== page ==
Each year, between May and July, we at Public Education Partners (PEP) receive hundreds of notes from students, teachers, and families across Greenville County, South Carolina, thanking us for Make Summer Count, a program we designed in collaboration with Scholastic and Greenville County Schools to target the summer reading slide for some of our community’s most vulnerable elementary students.
We save every one of these beautiful notes, posting them on walls and bulletin boards throughout our office, returning to them frequently for inspiration and reminders of the “why” underpinning Make Summer Count. Here’s one of my favorites, from a 5th grader at Greenbriar Elementary School:
All I’ve got to say is “Thank you.” This is my last year at Greenbriar, and now I’ve got a library of books to read. We read more as a family. I now read to my little brother. Knowing that I’m an inspiration to his education empowers me to learn more! I like my books so much that after we read as a family, after rocking my brother to sleep, I sneak my books to bed. I’ve also been growing a lot in vocabulary. What used to be an 89% is now a 100%! You are my heroes.
This student captures all of the reasons why I love Make Summer Count: building home libraries, improving academic outcomes, and seeing how Make Summer Count is now having a multi-generational impact. I particularly like his sentence, “We read more as a family.” Encouraging and supporting family literacy is a critical component to Make Summer Count and thus, to the goal of eliminating the summer slide. Each spring, each of our twenty-nine partner elementary schools have Make Summer Count Book Celebrations, which help students build home libraries by allowing them to select ten free, high-interest, just-right books to own, take home, and read over the summer. We then host Family Reading Nights throughout June and July at our partner elementary schools, during which families are invited to return to their school and we model read-aloud strategies, as well as allow families to practice such strategies, with the goal of these strategies being then utilized back at home.
Family Reading Night is a component of Make Summer Count that we’ve fine-tuned since the program’s official launch in 2014. Family Reading Night began simply with a guest reader reading a book to all attending families. It was a fun and enjoyable experience for families, but not explicitly programmed or positioned to affect family literacy behavior. The Family Reading Night design has evolved to a much more intentional focus on how to best engage families in literacy strategies to observe, learn, practice, and then take home to use.
Here’s how a Family Reading Night Works. Upon arriving at their school’s Family Reading Night, families are organized into small groups by their student’s grade level. Volunteer readers, all of whom have gone through a PEP-led Family Reading Night training, engage these small groups of families in a read-aloud using a pre-selected book (each family also receives a copy of this book to take home), debriefing periodically with the adults about the types of questions and literacy strategies that the volunteers are modeling. Volunteers then invite families to finish the book with their children and practice utilizing the modeled strategies, allowing the trained volunteers to circulate the room, answering questions, and providing guidance and encouragement.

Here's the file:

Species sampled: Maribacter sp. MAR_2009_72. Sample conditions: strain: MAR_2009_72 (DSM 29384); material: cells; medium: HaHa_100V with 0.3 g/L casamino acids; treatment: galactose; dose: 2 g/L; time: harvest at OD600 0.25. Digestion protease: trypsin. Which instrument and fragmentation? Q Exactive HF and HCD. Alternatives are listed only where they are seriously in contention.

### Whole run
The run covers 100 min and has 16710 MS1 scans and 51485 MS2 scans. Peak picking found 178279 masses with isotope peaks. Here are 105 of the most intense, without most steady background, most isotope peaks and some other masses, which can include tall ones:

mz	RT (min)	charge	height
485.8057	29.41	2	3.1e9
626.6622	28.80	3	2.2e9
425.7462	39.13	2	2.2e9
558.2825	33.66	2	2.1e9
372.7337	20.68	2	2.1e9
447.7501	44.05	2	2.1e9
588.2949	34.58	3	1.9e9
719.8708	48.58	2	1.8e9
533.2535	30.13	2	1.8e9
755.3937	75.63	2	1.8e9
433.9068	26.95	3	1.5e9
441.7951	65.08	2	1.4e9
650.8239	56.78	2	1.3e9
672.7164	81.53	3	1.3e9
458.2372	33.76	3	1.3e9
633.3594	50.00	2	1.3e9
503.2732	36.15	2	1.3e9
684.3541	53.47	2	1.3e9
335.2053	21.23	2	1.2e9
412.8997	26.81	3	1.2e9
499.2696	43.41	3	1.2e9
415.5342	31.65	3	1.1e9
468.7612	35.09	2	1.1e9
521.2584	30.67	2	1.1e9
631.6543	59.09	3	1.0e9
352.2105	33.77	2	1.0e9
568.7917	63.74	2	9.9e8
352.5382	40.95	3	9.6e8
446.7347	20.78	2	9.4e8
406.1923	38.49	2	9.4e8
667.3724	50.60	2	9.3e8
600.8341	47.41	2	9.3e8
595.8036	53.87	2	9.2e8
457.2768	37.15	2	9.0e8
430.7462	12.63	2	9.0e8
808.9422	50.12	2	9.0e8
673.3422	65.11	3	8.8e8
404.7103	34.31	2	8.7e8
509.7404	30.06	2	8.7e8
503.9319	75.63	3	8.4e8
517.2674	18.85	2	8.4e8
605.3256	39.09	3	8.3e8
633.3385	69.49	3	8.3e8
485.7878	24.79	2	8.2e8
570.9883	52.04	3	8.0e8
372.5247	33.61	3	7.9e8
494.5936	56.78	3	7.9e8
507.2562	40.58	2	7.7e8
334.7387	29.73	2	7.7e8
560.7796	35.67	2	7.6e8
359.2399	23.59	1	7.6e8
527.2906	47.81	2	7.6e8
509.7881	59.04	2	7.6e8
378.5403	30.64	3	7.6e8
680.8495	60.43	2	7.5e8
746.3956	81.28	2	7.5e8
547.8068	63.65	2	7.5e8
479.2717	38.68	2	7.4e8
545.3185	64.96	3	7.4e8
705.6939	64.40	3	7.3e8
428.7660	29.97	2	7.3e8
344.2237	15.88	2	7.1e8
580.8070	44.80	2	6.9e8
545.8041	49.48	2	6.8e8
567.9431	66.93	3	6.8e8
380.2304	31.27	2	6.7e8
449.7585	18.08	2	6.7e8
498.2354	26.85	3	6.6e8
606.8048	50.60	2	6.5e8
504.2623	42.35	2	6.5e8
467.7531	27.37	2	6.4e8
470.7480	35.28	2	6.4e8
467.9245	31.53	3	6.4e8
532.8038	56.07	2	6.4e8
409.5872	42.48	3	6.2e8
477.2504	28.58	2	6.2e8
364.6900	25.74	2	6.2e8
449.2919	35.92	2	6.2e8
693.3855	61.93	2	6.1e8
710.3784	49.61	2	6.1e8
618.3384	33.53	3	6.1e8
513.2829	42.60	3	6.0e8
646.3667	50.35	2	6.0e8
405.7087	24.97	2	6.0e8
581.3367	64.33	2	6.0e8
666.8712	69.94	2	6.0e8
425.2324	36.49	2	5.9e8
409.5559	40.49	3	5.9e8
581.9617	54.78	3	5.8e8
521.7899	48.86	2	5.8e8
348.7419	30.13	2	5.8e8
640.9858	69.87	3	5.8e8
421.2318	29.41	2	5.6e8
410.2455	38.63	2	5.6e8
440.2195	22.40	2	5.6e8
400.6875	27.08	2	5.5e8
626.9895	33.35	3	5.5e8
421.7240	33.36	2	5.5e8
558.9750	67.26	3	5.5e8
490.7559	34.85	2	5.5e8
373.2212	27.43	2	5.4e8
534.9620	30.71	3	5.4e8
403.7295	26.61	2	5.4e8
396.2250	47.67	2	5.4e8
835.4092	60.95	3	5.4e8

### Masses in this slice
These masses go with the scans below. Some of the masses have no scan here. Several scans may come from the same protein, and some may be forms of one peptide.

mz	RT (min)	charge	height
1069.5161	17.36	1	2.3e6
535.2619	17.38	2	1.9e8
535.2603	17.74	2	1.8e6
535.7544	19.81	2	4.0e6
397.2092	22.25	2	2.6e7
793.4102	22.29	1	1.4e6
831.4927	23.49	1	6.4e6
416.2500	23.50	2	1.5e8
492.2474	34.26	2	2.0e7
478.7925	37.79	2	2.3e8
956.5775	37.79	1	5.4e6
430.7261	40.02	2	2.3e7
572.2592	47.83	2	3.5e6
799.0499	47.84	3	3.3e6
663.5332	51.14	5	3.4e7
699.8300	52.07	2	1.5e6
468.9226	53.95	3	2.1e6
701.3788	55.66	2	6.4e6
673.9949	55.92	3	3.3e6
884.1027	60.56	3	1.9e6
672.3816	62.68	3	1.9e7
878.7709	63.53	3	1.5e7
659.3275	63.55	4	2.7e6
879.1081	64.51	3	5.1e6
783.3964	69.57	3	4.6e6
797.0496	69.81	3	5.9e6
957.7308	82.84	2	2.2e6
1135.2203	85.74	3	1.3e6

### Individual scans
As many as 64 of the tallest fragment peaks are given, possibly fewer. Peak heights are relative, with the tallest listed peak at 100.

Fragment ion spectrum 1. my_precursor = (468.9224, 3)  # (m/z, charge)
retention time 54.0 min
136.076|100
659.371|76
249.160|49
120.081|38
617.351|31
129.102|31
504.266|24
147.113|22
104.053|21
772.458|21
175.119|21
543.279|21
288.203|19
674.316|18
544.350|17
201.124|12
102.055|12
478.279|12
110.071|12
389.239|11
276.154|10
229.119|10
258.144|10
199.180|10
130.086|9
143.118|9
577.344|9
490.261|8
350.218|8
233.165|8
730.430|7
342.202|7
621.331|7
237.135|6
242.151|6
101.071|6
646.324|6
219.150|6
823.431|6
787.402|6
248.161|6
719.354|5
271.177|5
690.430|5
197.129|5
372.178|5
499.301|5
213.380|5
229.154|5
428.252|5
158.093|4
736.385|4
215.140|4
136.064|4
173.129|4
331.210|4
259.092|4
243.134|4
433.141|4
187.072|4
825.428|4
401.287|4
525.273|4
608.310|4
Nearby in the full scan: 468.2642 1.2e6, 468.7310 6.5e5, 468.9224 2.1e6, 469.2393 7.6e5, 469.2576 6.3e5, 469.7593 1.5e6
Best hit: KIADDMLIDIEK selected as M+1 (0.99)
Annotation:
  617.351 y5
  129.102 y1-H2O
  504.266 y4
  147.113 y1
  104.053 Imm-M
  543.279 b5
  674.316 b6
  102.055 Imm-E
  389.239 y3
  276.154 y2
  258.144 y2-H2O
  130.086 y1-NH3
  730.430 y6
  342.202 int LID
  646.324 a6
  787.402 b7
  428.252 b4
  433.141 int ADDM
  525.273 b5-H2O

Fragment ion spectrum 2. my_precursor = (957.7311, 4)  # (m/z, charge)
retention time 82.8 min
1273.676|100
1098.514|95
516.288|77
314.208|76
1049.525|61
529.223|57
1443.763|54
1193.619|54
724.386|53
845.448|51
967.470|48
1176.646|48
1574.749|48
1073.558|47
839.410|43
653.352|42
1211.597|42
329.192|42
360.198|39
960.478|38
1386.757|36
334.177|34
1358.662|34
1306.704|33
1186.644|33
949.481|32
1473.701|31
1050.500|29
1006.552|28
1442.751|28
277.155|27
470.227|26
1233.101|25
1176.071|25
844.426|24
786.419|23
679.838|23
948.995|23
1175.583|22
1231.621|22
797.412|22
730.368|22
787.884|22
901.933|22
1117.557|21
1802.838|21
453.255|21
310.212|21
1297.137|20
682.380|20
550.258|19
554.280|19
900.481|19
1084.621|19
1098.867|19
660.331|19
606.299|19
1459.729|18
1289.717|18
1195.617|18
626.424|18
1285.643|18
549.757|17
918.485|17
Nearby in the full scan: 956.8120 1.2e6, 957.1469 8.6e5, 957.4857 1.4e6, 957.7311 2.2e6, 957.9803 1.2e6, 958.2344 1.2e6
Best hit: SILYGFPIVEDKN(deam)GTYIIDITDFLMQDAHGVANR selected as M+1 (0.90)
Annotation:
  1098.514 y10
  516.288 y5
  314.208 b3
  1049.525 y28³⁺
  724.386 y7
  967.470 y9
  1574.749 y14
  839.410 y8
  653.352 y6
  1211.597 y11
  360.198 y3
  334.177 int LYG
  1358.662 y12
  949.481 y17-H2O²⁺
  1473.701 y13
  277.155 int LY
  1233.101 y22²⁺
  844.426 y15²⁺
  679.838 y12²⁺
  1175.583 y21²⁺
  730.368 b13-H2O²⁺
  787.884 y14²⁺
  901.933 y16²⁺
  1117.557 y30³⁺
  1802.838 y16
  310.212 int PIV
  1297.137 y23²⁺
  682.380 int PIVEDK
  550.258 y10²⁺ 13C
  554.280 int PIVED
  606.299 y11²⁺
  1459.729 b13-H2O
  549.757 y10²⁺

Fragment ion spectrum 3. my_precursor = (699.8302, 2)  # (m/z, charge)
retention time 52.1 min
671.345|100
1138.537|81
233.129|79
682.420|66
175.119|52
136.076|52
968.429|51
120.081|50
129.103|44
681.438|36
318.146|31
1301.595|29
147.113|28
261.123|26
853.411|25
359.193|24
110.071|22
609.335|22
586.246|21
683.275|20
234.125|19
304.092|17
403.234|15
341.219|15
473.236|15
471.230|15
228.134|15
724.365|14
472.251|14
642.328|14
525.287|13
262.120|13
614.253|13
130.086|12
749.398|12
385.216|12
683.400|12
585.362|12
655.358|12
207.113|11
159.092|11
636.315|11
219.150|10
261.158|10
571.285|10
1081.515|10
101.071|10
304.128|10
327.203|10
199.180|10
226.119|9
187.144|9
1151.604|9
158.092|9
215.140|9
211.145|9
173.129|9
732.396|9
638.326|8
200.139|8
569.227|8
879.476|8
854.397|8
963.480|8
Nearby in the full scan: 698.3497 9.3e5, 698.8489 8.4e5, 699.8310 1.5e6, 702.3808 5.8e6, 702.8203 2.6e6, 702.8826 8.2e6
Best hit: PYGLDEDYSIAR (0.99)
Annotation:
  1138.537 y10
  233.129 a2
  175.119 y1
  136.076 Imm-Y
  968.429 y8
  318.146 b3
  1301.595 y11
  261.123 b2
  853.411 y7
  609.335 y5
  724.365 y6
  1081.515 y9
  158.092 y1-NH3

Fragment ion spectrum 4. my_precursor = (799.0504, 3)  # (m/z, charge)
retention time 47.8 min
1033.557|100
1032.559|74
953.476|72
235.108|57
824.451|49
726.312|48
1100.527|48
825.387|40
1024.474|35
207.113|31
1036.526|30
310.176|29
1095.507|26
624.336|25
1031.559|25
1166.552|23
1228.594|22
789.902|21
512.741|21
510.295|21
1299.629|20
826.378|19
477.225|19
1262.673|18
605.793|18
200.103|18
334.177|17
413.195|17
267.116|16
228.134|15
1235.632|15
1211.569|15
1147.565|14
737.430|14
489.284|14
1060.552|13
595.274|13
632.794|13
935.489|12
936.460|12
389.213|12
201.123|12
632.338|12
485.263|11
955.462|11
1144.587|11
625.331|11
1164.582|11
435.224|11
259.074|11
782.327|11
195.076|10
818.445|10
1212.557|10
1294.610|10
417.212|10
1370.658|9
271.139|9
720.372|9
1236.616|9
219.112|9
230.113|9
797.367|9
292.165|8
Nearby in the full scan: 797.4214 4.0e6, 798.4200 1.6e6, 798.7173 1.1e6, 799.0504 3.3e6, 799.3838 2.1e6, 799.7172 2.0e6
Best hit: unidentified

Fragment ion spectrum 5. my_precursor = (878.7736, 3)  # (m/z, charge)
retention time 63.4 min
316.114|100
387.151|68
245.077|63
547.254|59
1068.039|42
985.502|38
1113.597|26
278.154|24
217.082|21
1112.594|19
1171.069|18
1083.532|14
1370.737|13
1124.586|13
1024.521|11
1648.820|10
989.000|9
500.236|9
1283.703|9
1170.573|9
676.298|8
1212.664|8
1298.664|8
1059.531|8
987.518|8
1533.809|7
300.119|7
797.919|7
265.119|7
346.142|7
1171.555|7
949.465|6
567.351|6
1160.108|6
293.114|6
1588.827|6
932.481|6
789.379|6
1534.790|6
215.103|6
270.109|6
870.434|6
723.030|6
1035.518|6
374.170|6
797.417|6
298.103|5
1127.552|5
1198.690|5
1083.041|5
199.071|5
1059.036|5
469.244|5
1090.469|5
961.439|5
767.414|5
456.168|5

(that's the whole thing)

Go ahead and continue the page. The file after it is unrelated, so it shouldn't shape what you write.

As a result of these programmatic improvements in Family Reading Nights (and because at the conclusion of the Family Reading Night, students are able to select a few more free books to take home!), principals are becoming more invested in encouraging families to attend, and the word is spreading amongst families. We’ve seen attendance at Family Reading Nights increase each year, with one school topping out at over 200 families last summer. As of July 1, we are nearly halfway through Family Reading Nights and are seeing an average increase of ten attendees per Family Reading Night.
Further, we’re seeing results due to an in-depth research study conducted by Scholastic Education Research & Validation in both 2016 and 2017, which explored families’ attitudes toward the Family Reading Nights. In 2017, we found that families were overwhelmingly positive in their assessments of the summer reading activities and associated effects on their children. For example, 95% of families agreed that Family Reading Nights were valuable in learning how to support their children’s reading. Families also highlighted several ways in which Family Reading Nights helped them: 60% of families agreed they learned ways to talk to their children about books; 56% of families connected with their children about reading; and 51% of families learned the importance of encouraging their children to read during the summer. Also of note, 46% of families were able to connect with other families at their children’s school through Family Reading Nights, building a community of families who have not only Make Summer Count to support summer reading in their homes, but each other as well. Thus, we’re helping to build a new norm around the role families play in the literacy lives of their children, especially over the summer.
Which brings me back to the Greenbriar Elementary 5th grader’s letter, revealing how Make Summer Count’s efforts to increase access to books and literacy strategies in the home during the summer has spanned the familial generation: parent reads with 5th grader, 5th grader reads to younger brother. Because of our collaboration with Scholastic and our district, Greenville County Schools, we’ve helped foster what’s now being referred to as a literacy movement in Greenville, South Carolina.
Public Education Partners